In the Neighborhood: Lillia M. Loriz

By: Thomas Myslinksi

Lillia_LorizDr. Lillia M. Loriz is the director of the school of nursing, a professor, and also maintains part-time practice at the Student Health Services. Her expertise is in Geriatric Nurse Practitioner, HIV, and Chronic Illness. She received her MSN in Geriatric Nurse Practitioner from Marymount University and her PhD in Nursing Administration from George Mason University. I was given the opportunity to interview her and talk with her a little bit on some topics.

Q) Online it said that a big hobby of yours is cave diving, where do you like to cave dive and what is your favorite place to go cave diving?

A) She likes to dive here in Florida in the aquifers. Dr. Loriz and her husband initially got into cave diving after both of them already were divers and they heard about cave diving wanting to give it a shot. Her husband is now a cave diving instructor. Her favorite place to dive is in Mexico because, “…just the caves have a lot of formations and most of them look like snow.”

Q) What made you get into nursing?

A) “As a child I always wanted to help people.” She had a huge interest in medicine but early on she came to the realization that nursing was a lot different than medicine in the sense that you deal with the individual more than the disease. As she moved further along in her field she learned that her job is to help people live with the diseases instead of fixing the chronic diseases. The medial part of it nursing is prescribing somebody, who has diabetes with a diabetic pill but she likes helping people adapt to their new lifestyle and learning how to live with this disease.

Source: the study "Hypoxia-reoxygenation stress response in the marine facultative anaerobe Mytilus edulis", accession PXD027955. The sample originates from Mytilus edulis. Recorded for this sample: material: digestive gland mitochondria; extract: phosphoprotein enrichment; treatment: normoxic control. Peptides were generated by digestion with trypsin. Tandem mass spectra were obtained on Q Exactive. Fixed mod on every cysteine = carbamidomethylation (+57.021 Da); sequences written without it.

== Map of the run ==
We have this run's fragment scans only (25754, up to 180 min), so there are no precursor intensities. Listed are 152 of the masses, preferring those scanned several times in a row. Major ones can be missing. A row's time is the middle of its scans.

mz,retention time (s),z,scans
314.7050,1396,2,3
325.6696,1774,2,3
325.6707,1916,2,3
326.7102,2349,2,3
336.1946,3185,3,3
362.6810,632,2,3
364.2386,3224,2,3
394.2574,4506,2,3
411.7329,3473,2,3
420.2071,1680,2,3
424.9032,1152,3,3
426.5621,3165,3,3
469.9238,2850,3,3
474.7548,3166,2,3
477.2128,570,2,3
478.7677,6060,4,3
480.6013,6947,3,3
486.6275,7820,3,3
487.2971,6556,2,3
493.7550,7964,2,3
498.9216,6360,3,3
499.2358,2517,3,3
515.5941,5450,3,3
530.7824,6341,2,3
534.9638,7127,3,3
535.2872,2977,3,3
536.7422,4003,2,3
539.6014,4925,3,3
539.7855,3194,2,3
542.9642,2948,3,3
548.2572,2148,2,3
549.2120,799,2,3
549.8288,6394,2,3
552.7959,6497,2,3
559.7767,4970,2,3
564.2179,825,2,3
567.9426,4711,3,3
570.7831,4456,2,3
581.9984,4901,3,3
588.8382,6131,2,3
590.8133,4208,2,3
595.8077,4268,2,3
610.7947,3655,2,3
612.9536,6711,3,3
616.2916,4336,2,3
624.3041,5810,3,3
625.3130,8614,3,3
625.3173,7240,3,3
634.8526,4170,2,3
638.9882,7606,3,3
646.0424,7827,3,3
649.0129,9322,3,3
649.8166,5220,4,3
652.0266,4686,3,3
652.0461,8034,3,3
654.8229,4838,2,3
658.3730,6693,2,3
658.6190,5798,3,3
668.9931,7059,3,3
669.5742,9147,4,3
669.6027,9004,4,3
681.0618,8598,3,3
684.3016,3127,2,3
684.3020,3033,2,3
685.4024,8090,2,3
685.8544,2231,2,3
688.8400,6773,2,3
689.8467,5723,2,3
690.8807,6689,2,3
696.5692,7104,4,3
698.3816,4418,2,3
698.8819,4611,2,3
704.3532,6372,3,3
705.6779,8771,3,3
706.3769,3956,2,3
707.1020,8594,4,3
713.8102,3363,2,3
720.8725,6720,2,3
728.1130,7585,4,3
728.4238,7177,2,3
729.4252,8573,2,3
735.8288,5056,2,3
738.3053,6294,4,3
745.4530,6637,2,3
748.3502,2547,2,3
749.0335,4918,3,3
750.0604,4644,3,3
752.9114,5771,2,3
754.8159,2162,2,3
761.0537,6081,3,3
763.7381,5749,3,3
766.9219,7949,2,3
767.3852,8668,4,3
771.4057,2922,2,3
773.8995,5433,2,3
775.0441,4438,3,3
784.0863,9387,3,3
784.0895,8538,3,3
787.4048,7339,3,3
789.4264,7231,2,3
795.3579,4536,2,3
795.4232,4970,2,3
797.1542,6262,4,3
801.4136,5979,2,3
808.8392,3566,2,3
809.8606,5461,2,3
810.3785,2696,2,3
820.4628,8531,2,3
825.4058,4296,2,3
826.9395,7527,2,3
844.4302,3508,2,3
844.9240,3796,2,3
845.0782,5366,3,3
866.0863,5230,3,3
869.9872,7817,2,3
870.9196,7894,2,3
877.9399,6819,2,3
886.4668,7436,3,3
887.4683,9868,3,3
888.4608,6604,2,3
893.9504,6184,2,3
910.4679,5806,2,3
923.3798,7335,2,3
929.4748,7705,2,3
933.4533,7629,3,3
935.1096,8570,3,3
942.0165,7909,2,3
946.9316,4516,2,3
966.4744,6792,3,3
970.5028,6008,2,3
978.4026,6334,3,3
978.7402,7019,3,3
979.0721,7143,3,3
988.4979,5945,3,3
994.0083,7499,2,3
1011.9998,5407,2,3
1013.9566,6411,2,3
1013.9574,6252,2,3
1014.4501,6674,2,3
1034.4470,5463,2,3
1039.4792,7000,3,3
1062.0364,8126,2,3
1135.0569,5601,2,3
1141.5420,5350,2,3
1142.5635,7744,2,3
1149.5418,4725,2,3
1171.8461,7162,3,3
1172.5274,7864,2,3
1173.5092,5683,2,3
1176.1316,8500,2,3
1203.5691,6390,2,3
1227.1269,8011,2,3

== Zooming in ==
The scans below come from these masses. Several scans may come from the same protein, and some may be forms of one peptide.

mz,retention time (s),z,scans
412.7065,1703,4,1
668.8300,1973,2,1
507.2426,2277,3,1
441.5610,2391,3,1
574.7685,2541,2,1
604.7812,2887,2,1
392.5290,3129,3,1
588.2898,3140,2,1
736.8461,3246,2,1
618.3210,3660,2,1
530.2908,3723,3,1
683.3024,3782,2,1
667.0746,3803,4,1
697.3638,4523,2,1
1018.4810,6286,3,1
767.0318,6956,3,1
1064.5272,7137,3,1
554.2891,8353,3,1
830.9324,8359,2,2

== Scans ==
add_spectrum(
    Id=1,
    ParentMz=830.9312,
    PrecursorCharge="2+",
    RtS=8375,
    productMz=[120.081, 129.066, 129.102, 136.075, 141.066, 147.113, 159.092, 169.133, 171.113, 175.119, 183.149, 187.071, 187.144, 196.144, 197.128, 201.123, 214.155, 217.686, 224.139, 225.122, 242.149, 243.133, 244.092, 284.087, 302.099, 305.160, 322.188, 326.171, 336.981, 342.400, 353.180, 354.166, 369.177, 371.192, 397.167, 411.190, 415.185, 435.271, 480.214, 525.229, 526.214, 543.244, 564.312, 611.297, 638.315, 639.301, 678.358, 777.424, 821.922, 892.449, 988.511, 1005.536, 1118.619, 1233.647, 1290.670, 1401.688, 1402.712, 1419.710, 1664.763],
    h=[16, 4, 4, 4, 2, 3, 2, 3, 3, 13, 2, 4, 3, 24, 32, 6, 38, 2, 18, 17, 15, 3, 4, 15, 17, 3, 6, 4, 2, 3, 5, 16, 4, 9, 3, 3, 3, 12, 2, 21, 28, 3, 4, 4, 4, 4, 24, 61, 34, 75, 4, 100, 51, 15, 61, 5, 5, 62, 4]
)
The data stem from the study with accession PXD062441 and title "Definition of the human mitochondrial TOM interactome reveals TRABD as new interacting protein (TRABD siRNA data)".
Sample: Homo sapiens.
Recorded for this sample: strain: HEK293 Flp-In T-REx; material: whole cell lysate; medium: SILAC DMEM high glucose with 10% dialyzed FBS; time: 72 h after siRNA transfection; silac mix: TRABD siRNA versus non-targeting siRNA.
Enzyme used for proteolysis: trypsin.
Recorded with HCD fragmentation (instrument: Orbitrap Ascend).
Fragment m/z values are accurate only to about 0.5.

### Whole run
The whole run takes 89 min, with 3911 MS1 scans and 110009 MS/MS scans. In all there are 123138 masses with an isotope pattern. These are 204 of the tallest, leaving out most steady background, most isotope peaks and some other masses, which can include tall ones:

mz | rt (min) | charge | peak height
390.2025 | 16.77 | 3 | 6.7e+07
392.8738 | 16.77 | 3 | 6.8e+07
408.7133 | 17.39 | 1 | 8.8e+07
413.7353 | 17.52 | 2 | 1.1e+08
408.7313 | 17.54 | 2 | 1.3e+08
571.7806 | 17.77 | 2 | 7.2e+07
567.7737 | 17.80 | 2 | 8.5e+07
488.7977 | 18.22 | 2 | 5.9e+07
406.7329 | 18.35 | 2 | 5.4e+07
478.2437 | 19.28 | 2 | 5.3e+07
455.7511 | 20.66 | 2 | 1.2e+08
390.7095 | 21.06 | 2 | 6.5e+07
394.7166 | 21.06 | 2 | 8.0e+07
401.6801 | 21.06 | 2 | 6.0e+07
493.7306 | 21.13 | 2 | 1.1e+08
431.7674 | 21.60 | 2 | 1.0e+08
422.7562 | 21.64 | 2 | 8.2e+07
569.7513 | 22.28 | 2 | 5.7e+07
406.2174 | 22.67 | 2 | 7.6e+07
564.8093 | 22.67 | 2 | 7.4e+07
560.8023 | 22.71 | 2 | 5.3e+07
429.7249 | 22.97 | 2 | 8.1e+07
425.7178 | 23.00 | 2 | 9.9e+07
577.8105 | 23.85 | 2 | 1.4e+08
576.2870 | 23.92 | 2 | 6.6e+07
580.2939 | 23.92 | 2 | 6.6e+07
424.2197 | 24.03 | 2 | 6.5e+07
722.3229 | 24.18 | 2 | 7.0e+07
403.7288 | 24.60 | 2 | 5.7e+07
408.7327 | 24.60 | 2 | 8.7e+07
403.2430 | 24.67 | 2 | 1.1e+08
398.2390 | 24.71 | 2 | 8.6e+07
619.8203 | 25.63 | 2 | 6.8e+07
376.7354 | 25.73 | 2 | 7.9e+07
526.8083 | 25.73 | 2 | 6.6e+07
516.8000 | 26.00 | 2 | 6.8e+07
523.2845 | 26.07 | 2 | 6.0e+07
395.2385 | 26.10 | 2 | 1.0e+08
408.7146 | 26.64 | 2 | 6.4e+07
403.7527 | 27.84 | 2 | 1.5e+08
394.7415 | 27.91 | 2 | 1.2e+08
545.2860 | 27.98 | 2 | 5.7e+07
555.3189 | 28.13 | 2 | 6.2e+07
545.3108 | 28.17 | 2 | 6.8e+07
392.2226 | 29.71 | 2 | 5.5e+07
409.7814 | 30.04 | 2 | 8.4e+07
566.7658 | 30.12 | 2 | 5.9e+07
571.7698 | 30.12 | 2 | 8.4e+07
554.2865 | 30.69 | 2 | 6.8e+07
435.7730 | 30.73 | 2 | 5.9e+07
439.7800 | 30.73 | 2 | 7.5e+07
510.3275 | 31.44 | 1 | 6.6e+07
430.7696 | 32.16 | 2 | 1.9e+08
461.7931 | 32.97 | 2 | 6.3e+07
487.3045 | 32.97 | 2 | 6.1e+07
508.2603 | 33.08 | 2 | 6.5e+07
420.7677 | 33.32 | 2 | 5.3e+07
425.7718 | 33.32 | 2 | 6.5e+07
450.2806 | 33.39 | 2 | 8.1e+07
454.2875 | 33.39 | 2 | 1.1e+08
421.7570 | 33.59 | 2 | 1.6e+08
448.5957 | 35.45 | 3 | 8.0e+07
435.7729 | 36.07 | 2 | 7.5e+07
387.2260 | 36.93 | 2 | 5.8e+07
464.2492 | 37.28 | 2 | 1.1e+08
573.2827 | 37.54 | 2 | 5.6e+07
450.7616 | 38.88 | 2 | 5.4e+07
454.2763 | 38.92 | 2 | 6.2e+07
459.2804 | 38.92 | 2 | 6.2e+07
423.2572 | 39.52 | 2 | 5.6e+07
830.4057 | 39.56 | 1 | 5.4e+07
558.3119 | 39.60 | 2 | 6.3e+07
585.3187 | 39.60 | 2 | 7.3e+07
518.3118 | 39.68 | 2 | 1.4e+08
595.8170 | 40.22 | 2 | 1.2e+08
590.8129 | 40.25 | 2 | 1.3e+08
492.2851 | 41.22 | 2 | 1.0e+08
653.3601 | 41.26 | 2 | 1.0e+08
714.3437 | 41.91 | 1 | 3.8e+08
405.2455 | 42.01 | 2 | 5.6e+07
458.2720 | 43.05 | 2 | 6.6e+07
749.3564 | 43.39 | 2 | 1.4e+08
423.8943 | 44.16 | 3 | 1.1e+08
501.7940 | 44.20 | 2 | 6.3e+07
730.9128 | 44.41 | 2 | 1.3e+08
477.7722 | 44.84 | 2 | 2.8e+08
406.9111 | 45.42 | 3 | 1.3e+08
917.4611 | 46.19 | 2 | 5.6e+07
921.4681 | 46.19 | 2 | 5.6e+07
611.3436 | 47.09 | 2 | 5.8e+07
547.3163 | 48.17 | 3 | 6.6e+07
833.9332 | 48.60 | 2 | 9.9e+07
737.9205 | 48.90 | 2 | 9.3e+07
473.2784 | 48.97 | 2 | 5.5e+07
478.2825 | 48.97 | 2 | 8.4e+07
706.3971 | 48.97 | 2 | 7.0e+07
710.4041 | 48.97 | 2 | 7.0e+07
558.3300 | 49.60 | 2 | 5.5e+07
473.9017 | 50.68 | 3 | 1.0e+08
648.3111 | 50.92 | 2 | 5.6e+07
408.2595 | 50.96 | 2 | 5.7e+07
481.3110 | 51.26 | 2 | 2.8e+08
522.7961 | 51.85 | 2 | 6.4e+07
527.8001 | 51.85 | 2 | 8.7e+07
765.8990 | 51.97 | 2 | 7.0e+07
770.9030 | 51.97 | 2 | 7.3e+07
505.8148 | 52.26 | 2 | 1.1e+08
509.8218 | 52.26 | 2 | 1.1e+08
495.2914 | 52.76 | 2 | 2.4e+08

Q) Since her job has kept her very busy she has hopes of one day doing research what motivates people to cave dive or hikes.

A) She said it has nothing to do with nursing but all about her interests. Since there are a lot of injury that happens while doing these activities she was wondering what exactly causes these injury’s and what could be done to prevent some of them.

Q) What would you say is the most common way nutrition arises in your field and what is the most common nutrition related problem?

A) “I think that nutrition and nursing are very interrelated.” She went on to say that nurses have a good understanding of basic nutrition and what it means to make good decisions while eating and living a healthy lifestyle but when it comes to micronutrients and stuff like that she said that is when a dietician would come into play and take over. Diabetes is the sequel of Obesity, she said. She went on to talk about how much it has changed in the sense that when she was starting her nursing career that she never saw kids with Type 2 Diabetes and now it is common to see that. There are a lot of things that lead to this, video games, more advanced technology, and “big macs” and a lot more fast food.

Q) What micronutrients do you find your patients are most deficient in?

A) Her answer was very simple, Vitamin D and B-12 Vitamins. She went on to say that the most common thought about Vitamin D right now is that because of more people wearing sunblock now more than ever this means we are blocking the Vitamin D from the sun. Also, the B-12 Vitamins could be a big reason behind some of the new degenerative disorders lately (multiple sclerosis, ALS)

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